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Born on May 19, 1864, in Clarendon, New York, Carl Akeley is considered by many to be the father of modern taxidermy. He was also an explorer and naturalist who used art to celebrate wilderness and to argue for its protection.
In 1889, while working at the Milwaukee Public Museum, he created the first habitat diorama. The scene, showing a group of muskrats in a marsh, displayed mounted specimens in a three-dimensional foreground that re-created a specific habitat and merged with a realistic background painting. It was the beginning of a long career of transporting viewers to animal habitats around the world via stunningly detailed dioramas—the original virtual reality.
By the time he arrived at the American Museum of Natural History in 1909, Akeley had developed a sculptural technique for taxidermy that became known as the “Akeley method.” His process required taking precise measurements, making plaster impressions, and using bones from a specimen’s skeleton to create lifelike clay sculptures over which skin would be fitted. Akeley’s work elevated the practice from a crude craft to an art form, and his techniques became the basis for modern taxidermy.
This precise and detailed taxidermy style is on spectacular display in the Museum’s Akeley Hall of African Mammals, a hall of 28 habitat dioramas conceived by Akeley during a Museum expedition. Akeley did not live to see the hall, which became one of the most famous diorama galleries in the world, completed. He died on Mount Mikeno—a site depicted in the mountain gorilla diorama, in what is today the Democratic Republic of the Congo—in 1926, a decade before the hall opened.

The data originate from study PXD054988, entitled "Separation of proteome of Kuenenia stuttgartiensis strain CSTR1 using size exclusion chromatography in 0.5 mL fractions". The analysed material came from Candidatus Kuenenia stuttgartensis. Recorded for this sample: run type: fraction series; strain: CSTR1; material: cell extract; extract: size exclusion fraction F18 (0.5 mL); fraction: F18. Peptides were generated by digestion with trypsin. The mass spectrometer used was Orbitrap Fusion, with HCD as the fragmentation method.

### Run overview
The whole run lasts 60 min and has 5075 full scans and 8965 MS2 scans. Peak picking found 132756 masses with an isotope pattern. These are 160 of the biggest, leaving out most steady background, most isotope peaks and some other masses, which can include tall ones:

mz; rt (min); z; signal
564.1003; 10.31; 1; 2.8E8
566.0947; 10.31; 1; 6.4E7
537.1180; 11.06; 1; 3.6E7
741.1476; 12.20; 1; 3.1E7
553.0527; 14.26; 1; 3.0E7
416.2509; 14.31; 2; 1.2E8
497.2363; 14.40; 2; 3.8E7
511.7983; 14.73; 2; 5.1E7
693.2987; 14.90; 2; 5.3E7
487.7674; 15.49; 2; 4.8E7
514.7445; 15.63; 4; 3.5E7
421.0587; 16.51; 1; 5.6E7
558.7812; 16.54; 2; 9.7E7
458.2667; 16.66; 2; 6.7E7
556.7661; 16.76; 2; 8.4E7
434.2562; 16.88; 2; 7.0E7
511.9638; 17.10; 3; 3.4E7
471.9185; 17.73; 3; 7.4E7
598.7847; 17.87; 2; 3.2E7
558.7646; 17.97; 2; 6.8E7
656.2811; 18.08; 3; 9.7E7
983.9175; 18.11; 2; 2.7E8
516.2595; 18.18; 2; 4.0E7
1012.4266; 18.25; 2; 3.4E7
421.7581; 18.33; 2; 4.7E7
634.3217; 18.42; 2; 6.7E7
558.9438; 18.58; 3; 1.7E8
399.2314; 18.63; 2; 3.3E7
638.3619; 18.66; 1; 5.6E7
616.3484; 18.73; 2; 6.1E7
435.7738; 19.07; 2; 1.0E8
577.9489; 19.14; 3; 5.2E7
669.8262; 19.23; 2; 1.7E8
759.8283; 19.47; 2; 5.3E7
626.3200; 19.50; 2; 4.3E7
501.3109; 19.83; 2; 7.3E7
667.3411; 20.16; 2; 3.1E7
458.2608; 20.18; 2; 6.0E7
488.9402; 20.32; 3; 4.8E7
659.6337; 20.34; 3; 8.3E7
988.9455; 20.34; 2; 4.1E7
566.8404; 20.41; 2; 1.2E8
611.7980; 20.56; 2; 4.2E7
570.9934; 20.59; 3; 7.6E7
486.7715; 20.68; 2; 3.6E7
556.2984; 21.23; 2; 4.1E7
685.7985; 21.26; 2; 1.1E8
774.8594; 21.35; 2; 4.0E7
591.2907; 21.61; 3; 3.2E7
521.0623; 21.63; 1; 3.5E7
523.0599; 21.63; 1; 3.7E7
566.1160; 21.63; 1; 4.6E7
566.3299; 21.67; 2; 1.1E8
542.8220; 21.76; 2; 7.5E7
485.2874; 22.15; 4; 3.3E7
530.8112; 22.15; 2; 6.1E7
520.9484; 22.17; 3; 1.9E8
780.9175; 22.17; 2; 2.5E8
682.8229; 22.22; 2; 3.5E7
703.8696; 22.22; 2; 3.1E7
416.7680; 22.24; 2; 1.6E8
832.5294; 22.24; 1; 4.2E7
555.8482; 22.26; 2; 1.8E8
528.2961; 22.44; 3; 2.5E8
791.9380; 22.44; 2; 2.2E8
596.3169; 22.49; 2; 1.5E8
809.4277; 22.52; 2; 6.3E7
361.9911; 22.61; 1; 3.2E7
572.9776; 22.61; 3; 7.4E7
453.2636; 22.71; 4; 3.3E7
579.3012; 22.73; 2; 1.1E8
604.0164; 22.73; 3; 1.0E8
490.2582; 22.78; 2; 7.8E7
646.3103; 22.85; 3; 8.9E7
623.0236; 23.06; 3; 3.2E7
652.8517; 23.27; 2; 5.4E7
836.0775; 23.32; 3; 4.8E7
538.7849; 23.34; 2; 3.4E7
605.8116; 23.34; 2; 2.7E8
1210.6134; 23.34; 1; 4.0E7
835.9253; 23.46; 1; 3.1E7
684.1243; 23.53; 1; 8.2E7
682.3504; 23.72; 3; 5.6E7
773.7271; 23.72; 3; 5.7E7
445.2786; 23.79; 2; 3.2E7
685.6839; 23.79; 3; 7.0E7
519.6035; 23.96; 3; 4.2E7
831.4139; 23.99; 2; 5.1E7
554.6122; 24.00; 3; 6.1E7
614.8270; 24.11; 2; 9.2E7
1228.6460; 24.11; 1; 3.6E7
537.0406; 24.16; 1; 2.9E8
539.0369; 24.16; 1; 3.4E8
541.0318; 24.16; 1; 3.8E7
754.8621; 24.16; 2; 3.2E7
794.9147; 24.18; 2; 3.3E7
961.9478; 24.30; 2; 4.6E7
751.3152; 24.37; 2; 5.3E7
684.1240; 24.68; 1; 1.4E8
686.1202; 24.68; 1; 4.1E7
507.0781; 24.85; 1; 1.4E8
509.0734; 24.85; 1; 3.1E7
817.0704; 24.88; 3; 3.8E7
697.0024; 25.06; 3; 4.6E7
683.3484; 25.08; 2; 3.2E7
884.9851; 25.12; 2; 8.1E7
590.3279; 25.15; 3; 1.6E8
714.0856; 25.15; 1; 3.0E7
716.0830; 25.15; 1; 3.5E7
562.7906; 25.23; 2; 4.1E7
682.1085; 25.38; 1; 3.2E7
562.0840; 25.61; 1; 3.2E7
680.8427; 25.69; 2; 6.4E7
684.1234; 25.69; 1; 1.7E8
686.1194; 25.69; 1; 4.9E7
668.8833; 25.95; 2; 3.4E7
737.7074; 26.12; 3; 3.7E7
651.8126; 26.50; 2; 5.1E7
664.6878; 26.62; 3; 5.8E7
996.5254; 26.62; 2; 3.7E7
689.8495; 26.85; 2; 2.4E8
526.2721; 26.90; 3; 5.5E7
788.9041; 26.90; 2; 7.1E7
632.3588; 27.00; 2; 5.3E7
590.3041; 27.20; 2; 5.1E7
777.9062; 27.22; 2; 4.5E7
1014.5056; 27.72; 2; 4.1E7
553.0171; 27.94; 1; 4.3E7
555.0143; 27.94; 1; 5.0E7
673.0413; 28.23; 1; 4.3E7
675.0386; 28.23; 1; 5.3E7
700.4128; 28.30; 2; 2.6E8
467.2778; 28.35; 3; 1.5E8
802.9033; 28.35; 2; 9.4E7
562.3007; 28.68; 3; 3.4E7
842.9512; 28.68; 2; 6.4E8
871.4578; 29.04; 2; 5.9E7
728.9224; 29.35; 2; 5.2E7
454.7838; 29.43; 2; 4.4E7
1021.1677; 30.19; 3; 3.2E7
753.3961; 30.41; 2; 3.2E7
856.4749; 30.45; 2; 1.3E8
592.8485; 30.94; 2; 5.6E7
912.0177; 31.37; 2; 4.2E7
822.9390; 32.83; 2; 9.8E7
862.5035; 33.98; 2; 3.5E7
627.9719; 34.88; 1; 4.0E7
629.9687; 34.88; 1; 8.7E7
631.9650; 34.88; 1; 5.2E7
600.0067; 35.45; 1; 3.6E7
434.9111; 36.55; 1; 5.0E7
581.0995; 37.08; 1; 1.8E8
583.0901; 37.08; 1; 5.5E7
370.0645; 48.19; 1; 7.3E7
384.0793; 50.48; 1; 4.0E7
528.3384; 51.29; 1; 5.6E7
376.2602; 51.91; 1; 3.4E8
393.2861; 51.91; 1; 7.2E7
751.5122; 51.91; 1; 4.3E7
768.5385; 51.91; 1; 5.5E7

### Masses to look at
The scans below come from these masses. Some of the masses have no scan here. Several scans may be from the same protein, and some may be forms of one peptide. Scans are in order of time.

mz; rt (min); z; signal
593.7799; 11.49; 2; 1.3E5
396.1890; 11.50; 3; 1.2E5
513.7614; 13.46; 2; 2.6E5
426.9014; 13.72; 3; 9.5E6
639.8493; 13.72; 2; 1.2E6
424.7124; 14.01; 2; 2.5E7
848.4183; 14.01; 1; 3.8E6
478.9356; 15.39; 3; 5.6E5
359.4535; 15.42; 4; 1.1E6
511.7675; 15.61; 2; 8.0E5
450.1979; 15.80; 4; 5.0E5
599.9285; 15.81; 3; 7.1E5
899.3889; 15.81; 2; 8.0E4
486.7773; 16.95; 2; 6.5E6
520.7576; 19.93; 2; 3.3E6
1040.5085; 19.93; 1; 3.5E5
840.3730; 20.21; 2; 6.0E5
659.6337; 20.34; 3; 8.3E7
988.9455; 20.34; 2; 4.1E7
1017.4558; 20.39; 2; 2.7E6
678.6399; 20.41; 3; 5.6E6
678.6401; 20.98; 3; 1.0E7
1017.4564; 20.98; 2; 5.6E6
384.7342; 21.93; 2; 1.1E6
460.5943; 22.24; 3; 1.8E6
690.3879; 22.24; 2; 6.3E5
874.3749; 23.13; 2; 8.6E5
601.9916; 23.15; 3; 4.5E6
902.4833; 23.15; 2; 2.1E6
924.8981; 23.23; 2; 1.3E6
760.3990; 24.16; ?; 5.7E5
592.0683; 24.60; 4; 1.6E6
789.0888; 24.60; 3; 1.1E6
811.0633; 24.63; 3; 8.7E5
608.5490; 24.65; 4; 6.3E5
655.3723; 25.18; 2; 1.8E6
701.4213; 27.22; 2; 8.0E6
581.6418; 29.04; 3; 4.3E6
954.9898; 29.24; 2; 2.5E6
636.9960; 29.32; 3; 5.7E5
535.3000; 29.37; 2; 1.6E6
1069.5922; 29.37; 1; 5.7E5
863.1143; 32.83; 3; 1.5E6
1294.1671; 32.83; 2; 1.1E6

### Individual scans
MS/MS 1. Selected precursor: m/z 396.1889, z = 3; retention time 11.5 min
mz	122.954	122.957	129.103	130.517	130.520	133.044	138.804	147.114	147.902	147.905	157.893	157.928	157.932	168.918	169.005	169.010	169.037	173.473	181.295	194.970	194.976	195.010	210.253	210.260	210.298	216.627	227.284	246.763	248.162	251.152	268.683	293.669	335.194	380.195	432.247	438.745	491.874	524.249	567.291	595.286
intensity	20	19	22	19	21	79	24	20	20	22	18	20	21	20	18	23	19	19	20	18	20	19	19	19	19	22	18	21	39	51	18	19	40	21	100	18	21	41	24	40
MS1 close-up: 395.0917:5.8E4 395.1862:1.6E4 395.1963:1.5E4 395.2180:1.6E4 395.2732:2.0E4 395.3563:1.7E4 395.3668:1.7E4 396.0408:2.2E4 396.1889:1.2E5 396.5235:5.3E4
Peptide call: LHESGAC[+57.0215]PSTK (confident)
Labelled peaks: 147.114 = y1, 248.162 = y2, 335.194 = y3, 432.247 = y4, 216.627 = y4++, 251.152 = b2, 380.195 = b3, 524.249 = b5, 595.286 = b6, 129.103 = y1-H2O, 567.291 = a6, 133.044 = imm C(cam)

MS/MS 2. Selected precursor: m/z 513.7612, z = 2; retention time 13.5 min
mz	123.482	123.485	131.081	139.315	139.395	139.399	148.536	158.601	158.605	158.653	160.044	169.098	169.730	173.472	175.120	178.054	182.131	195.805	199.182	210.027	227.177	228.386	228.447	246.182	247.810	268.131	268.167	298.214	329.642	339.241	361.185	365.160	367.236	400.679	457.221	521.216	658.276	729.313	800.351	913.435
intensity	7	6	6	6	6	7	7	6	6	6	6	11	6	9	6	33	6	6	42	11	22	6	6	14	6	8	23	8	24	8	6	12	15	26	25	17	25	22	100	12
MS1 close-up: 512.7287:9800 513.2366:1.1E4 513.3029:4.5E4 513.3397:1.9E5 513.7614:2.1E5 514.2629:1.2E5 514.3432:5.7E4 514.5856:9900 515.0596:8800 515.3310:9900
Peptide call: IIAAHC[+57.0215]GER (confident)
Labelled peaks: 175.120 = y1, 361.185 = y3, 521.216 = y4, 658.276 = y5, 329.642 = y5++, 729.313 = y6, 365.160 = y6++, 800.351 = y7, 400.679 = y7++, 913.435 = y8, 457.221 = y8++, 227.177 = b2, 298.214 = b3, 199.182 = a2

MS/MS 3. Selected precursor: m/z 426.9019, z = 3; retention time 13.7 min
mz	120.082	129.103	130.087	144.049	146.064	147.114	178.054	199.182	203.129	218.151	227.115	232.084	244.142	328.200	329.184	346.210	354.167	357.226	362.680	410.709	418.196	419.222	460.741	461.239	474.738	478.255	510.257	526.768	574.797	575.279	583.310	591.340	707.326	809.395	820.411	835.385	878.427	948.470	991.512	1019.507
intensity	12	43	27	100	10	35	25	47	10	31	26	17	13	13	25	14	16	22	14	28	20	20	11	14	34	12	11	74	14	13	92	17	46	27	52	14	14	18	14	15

It was his fifth expedition to the site, and by that final trip, Akeley had become a fierce and successful advocate for protecting the mountain gorillas he had observed there. His efforts had helped convince King Albert of Belgium to set aside the area, as part of about 200 square miles of forest in the Belgian Congo, as a gorilla sanctuary in 1925, creating Africa’s first national park. Today, the site is part of the 3,000-square-mile Virunga National Park in the Democratic Republic of the Congo, which is home to a quarter of the world’s mountain’s gorillas.